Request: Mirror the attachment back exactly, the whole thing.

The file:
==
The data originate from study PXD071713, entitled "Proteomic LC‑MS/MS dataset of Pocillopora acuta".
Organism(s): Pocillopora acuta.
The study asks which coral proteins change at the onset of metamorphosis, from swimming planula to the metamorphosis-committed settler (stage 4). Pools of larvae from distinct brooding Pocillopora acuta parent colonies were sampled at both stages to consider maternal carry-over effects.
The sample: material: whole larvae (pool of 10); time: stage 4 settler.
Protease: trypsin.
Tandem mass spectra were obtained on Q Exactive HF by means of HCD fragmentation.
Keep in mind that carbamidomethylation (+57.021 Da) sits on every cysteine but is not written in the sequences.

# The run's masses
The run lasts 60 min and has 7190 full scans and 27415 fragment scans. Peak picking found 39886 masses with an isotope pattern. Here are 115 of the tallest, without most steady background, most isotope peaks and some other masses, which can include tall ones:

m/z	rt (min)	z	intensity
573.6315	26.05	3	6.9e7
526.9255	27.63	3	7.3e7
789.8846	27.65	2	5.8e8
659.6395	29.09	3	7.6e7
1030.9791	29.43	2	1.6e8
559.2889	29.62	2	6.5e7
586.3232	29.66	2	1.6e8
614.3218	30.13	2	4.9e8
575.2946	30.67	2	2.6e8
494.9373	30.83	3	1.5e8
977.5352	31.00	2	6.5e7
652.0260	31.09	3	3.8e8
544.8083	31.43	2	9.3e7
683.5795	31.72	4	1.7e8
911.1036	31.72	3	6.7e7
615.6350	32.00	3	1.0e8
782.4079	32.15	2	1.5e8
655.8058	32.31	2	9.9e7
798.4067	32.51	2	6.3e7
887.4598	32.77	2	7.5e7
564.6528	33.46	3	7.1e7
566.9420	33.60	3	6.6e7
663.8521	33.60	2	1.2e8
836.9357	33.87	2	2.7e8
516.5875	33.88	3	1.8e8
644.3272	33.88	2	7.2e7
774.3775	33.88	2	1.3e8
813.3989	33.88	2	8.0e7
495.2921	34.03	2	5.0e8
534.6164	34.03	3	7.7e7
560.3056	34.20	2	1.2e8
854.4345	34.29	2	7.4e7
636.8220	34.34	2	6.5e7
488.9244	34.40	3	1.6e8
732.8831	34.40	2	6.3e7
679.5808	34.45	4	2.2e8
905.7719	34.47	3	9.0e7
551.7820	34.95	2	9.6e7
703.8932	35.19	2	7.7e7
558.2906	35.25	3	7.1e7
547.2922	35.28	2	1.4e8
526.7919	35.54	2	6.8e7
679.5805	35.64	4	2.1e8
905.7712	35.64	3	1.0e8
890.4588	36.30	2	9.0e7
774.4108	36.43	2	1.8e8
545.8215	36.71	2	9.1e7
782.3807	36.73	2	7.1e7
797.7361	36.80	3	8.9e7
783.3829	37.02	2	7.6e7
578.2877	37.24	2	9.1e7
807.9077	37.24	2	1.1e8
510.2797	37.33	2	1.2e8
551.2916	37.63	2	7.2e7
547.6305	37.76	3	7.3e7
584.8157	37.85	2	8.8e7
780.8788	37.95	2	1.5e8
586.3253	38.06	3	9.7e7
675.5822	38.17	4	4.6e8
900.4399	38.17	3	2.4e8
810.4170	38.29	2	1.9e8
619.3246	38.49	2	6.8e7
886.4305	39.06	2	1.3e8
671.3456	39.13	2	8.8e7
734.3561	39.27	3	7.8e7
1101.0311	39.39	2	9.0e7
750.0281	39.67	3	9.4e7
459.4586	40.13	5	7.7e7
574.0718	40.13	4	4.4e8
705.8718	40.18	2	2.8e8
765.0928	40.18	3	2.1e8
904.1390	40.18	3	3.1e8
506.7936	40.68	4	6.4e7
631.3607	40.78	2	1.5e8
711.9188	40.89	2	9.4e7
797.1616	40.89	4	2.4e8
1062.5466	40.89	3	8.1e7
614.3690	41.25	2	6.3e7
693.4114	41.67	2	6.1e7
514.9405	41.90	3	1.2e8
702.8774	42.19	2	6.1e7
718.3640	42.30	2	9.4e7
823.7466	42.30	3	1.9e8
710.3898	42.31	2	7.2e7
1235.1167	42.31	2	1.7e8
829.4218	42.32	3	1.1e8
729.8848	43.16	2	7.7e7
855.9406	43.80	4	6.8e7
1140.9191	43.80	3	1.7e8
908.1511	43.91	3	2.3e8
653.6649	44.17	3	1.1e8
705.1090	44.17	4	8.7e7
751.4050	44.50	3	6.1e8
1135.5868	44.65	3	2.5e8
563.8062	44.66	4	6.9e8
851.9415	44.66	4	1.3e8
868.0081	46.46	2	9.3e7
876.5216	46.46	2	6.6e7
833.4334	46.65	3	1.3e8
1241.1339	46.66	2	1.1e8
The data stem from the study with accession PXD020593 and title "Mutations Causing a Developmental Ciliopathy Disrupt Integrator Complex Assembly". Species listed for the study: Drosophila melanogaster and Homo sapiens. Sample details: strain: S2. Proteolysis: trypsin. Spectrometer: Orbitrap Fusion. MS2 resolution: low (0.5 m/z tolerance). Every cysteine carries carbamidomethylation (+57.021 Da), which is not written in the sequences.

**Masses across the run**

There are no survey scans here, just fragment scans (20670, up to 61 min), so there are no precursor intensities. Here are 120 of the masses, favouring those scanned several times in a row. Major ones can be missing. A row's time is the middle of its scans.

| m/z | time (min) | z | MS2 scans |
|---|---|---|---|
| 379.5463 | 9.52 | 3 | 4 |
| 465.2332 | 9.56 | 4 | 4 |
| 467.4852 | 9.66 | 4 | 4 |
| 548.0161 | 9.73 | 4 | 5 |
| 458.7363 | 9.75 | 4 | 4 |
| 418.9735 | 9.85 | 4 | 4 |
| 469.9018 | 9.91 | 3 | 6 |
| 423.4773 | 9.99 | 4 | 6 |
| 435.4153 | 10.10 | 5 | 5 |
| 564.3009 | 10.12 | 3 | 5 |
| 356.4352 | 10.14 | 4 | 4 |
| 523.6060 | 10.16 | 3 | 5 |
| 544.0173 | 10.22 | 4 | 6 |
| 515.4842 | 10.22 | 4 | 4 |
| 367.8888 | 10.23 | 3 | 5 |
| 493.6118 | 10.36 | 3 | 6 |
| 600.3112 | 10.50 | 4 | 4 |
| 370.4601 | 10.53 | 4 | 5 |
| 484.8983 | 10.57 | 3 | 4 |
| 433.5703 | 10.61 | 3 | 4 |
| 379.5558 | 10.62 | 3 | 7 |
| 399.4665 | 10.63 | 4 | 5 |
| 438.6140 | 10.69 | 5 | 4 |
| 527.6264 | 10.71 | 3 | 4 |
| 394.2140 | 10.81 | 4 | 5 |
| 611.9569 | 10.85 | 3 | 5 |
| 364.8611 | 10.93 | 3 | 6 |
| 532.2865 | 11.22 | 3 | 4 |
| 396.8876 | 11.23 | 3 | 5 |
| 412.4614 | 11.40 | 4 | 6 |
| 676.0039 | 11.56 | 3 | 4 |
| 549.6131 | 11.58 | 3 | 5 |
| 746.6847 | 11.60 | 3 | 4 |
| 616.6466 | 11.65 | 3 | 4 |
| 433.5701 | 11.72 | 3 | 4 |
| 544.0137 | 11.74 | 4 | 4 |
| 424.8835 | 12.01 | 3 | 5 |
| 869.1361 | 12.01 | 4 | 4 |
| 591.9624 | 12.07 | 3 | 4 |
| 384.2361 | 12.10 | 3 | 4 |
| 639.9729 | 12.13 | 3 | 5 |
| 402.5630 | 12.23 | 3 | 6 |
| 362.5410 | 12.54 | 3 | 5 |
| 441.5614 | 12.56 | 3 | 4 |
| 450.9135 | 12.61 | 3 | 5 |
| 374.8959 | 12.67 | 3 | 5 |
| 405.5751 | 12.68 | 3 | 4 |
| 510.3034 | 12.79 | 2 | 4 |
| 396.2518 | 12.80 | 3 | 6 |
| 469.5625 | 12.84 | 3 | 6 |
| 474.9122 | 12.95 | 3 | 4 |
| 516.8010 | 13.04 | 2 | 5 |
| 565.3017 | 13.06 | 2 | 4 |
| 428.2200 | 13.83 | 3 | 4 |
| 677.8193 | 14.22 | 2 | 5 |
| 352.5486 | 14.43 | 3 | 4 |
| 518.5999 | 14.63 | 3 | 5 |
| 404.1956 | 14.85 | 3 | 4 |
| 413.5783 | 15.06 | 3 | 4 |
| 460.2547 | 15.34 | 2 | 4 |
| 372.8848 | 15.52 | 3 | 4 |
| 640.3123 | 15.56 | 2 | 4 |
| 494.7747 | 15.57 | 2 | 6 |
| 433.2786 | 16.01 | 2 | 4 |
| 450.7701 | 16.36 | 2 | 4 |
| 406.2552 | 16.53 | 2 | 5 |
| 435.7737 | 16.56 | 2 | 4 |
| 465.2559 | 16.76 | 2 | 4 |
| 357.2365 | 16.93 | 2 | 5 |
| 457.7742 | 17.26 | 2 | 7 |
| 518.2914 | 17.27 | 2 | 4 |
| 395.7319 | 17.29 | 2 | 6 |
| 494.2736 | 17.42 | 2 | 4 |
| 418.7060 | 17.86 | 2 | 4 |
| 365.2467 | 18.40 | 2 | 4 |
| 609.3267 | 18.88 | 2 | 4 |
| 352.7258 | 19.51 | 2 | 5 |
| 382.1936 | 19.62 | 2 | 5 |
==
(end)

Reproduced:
The data originate from study PXD071713, entitled "Proteomic LC‑MS/MS dataset of Pocillopora acuta".
Organism(s): Pocillopora acuta.
The study asks which coral proteins change at the onset of metamorphosis, from swimming planula to the metamorphosis-committed settler (stage 4). Pools of larvae from distinct brooding Pocillopora acuta parent colonies were sampled at both stages to consider maternal carry-over effects.
The sample: material: whole larvae (pool of 10); time: stage 4 settler.
Protease: trypsin.
Tandem mass spectra were obtained on Q Exactive HF by means of HCD fragmentation.
Keep in mind that carbamidomethylation (+57.021 Da) sits on every cysteine but is not written in the sequences.

# The run's masses
The run lasts 60 min and has 7190 full scans and 27415 fragment scans. Peak picking found 39886 masses with an isotope pattern. Here are 115 of the tallest, without most steady background, most isotope peaks and some other masses, which can include tall ones:

m/z	rt (min)	z	intensity
573.6315	26.05	3	6.9e7
526.9255	27.63	3	7.3e7
789.8846	27.65	2	5.8e8
659.6395	29.09	3	7.6e7
1030.9791	29.43	2	1.6e8
559.2889	29.62	2	6.5e7
586.3232	29.66	2	1.6e8
614.3218	30.13	2	4.9e8
575.2946	30.67	2	2.6e8
494.9373	30.83	3	1.5e8
977.5352	31.00	2	6.5e7
652.0260	31.09	3	3.8e8
544.8083	31.43	2	9.3e7
683.5795	31.72	4	1.7e8
911.1036	31.72	3	6.7e7
615.6350	32.00	3	1.0e8
782.4079	32.15	2	1.5e8
655.8058	32.31	2	9.9e7
798.4067	32.51	2	6.3e7
887.4598	32.77	2	7.5e7
564.6528	33.46	3	7.1e7
566.9420	33.60	3	6.6e7
663.8521	33.60	2	1.2e8
836.9357	33.87	2	2.7e8
516.5875	33.88	3	1.8e8
644.3272	33.88	2	7.2e7
774.3775	33.88	2	1.3e8
813.3989	33.88	2	8.0e7
495.2921	34.03	2	5.0e8
534.6164	34.03	3	7.7e7
560.3056	34.20	2	1.2e8
854.4345	34.29	2	7.4e7
636.8220	34.34	2	6.5e7
488.9244	34.40	3	1.6e8
732.8831	34.40	2	6.3e7
679.5808	34.45	4	2.2e8
905.7719	34.47	3	9.0e7
551.7820	34.95	2	9.6e7
703.8932	35.19	2	7.7e7
558.2906	35.25	3	7.1e7
547.2922	35.28	2	1.4e8
526.7919	35.54	2	6.8e7
679.5805	35.64	4	2.1e8
905.7712	35.64	3	1.0e8
890.4588	36.30	2	9.0e7
774.4108	36.43	2	1.8e8
545.8215	36.71	2	9.1e7
782.3807	36.73	2	7.1e7
797.7361	36.80	3	8.9e7
783.3829	37.02	2	7.6e7
578.2877	37.24	2	9.1e7
807.9077	37.24	2	1.1e8
510.2797	37.33	2	1.2e8
551.2916	37.63	2	7.2e7
547.6305	37.76	3	7.3e7
584.8157	37.85	2	8.8e7
780.8788	37.95	2	1.5e8
586.3253	38.06	3	9.7e7
675.5822	38.17	4	4.6e8
900.4399	38.17	3	2.4e8
810.4170	38.29	2	1.9e8
619.3246	38.49	2	6.8e7
886.4305	39.06	2	1.3e8
671.3456	39.13	2	8.8e7
734.3561	39.27	3	7.8e7
1101.0311	39.39	2	9.0e7
750.0281	39.67	3	9.4e7
459.4586	40.13	5	7.7e7
574.0718	40.13	4	4.4e8
705.8718	40.18	2	2.8e8
765.0928	40.18	3	2.1e8
904.1390	40.18	3	3.1e8
506.7936	40.68	4	6.4e7
631.3607	40.78	2	1.5e8
711.9188	40.89	2	9.4e7
797.1616	40.89	4	2.4e8
1062.5466	40.89	3	8.1e7
614.3690	41.25	2	6.3e7
693.4114	41.67	2	6.1e7
514.9405	41.90	3	1.2e8
702.8774	42.19	2	6.1e7
718.3640	42.30	2	9.4e7
823.7466	42.30	3	1.9e8
710.3898	42.31	2	7.2e7
1235.1167	42.31	2	1.7e8
829.4218	42.32	3	1.1e8
729.8848	43.16	2	7.7e7
855.9406	43.80	4	6.8e7
1140.9191	43.80	3	1.7e8
908.1511	43.91	3	2.3e8
653.6649	44.17	3	1.1e8
705.1090	44.17	4	8.7e7
751.4050	44.50	3	6.1e8
1135.5868	44.65	3	2.5e8
563.8062	44.66	4	6.9e8
851.9415	44.66	4	1.3e8
868.0081	46.46	2	9.3e7
876.5216	46.46	2	6.6e7
833.4334	46.65	3	1.3e8
1241.1339	46.66	2	1.1e8
The data stem from the study with accession PXD020593 and title "Mutations Causing a Developmental Ciliopathy Disrupt Integrator Complex Assembly". Species listed for the study: Drosophila melanogaster and Homo sapiens. Sample details: strain: S2. Proteolysis: trypsin. Spectrometer: Orbitrap Fusion. MS2 resolution: low (0.5 m/z tolerance). Every cysteine carries carbamidomethylation (+57.021 Da), which is not written in the sequences.

**Masses across the run**

There are no survey scans here, just fragment scans (20670, up to 61 min), so there are no precursor intensities. Here are 120 of the masses, favouring those scanned several times in a row. Major ones can be missing. A row's time is the middle of its scans.

| m/z | time (min) | z | MS2 scans |
|---|---|---|---|
| 379.5463 | 9.52 | 3 | 4 |
| 465.2332 | 9.56 | 4 | 4 |
| 467.4852 | 9.66 | 4 | 4 |
| 548.0161 | 9.73 | 4 | 5 |
| 458.7363 | 9.75 | 4 | 4 |
| 418.9735 | 9.85 | 4 | 4 |
| 469.9018 | 9.91 | 3 | 6 |
| 423.4773 | 9.99 | 4 | 6 |
| 435.4153 | 10.10 | 5 | 5 |
| 564.3009 | 10.12 | 3 | 5 |
| 356.4352 | 10.14 | 4 | 4 |
| 523.6060 | 10.16 | 3 | 5 |
| 544.0173 | 10.22 | 4 | 6 |
| 515.4842 | 10.22 | 4 | 4 |
| 367.8888 | 10.23 | 3 | 5 |
| 493.6118 | 10.36 | 3 | 6 |
| 600.3112 | 10.50 | 4 | 4 |
| 370.4601 | 10.53 | 4 | 5 |
| 484.8983 | 10.57 | 3 | 4 |
| 433.5703 | 10.61 | 3 | 4 |
| 379.5558 | 10.62 | 3 | 7 |
| 399.4665 | 10.63 | 4 | 5 |
| 438.6140 | 10.69 | 5 | 4 |
| 527.6264 | 10.71 | 3 | 4 |
| 394.2140 | 10.81 | 4 | 5 |
| 611.9569 | 10.85 | 3 | 5 |
| 364.8611 | 10.93 | 3 | 6 |
| 532.2865 | 11.22 | 3 | 4 |
| 396.8876 | 11.23 | 3 | 5 |
| 412.4614 | 11.40 | 4 | 6 |
| 676.0039 | 11.56 | 3 | 4 |
| 549.6131 | 11.58 | 3 | 5 |
| 746.6847 | 11.60 | 3 | 4 |
| 616.6466 | 11.65 | 3 | 4 |
| 433.5701 | 11.72 | 3 | 4 |
| 544.0137 | 11.74 | 4 | 4 |
| 424.8835 | 12.01 | 3 | 5 |
| 869.1361 | 12.01 | 4 | 4 |
| 591.9624 | 12.07 | 3 | 4 |
| 384.2361 | 12.10 | 3 | 4 |
| 639.9729 | 12.13 | 3 | 5 |
| 402.5630 | 12.23 | 3 | 6 |
| 362.5410 | 12.54 | 3 | 5 |
| 441.5614 | 12.56 | 3 | 4 |
| 450.9135 | 12.61 | 3 | 5 |
| 374.8959 | 12.67 | 3 | 5 |
| 405.5751 | 12.68 | 3 | 4 |
| 510.3034 | 12.79 | 2 | 4 |
| 396.2518 | 12.80 | 3 | 6 |
| 469.5625 | 12.84 | 3 | 6 |
| 474.9122 | 12.95 | 3 | 4 |
| 516.8010 | 13.04 | 2 | 5 |
| 565.3017 | 13.06 | 2 | 4 |
| 428.2200 | 13.83 | 3 | 4 |
| 677.8193 | 14.22 | 2 | 5 |
| 352.5486 | 14.43 | 3 | 4 |
| 518.5999 | 14.63 | 3 | 5 |
| 404.1956 | 14.85 | 3 | 4 |
| 413.5783 | 15.06 | 3 | 4 |
| 460.2547 | 15.34 | 2 | 4 |
| 372.8848 | 15.52 | 3 | 4 |
| 640.3123 | 15.56 | 2 | 4 |
| 494.7747 | 15.57 | 2 | 6 |
| 433.2786 | 16.01 | 2 | 4 |
| 450.7701 | 16.36 | 2 | 4 |
| 406.2552 | 16.53 | 2 | 5 |
| 435.7737 | 16.56 | 2 | 4 |
| 465.2559 | 16.76 | 2 | 4 |
| 357.2365 | 16.93 | 2 | 5 |
| 457.7742 | 17.26 | 2 | 7 |
| 518.2914 | 17.27 | 2 | 4 |
| 395.7319 | 17.29 | 2 | 6 |
| 494.2736 | 17.42 | 2 | 4 |
| 418.7060 | 17.86 | 2 | 4 |
| 365.2467 | 18.40 | 2 | 4 |
| 609.3267 | 18.88 | 2 | 4 |
| 352.7258 | 19.51 | 2 | 5 |
| 382.1936 | 19.62 | 2 | 5 |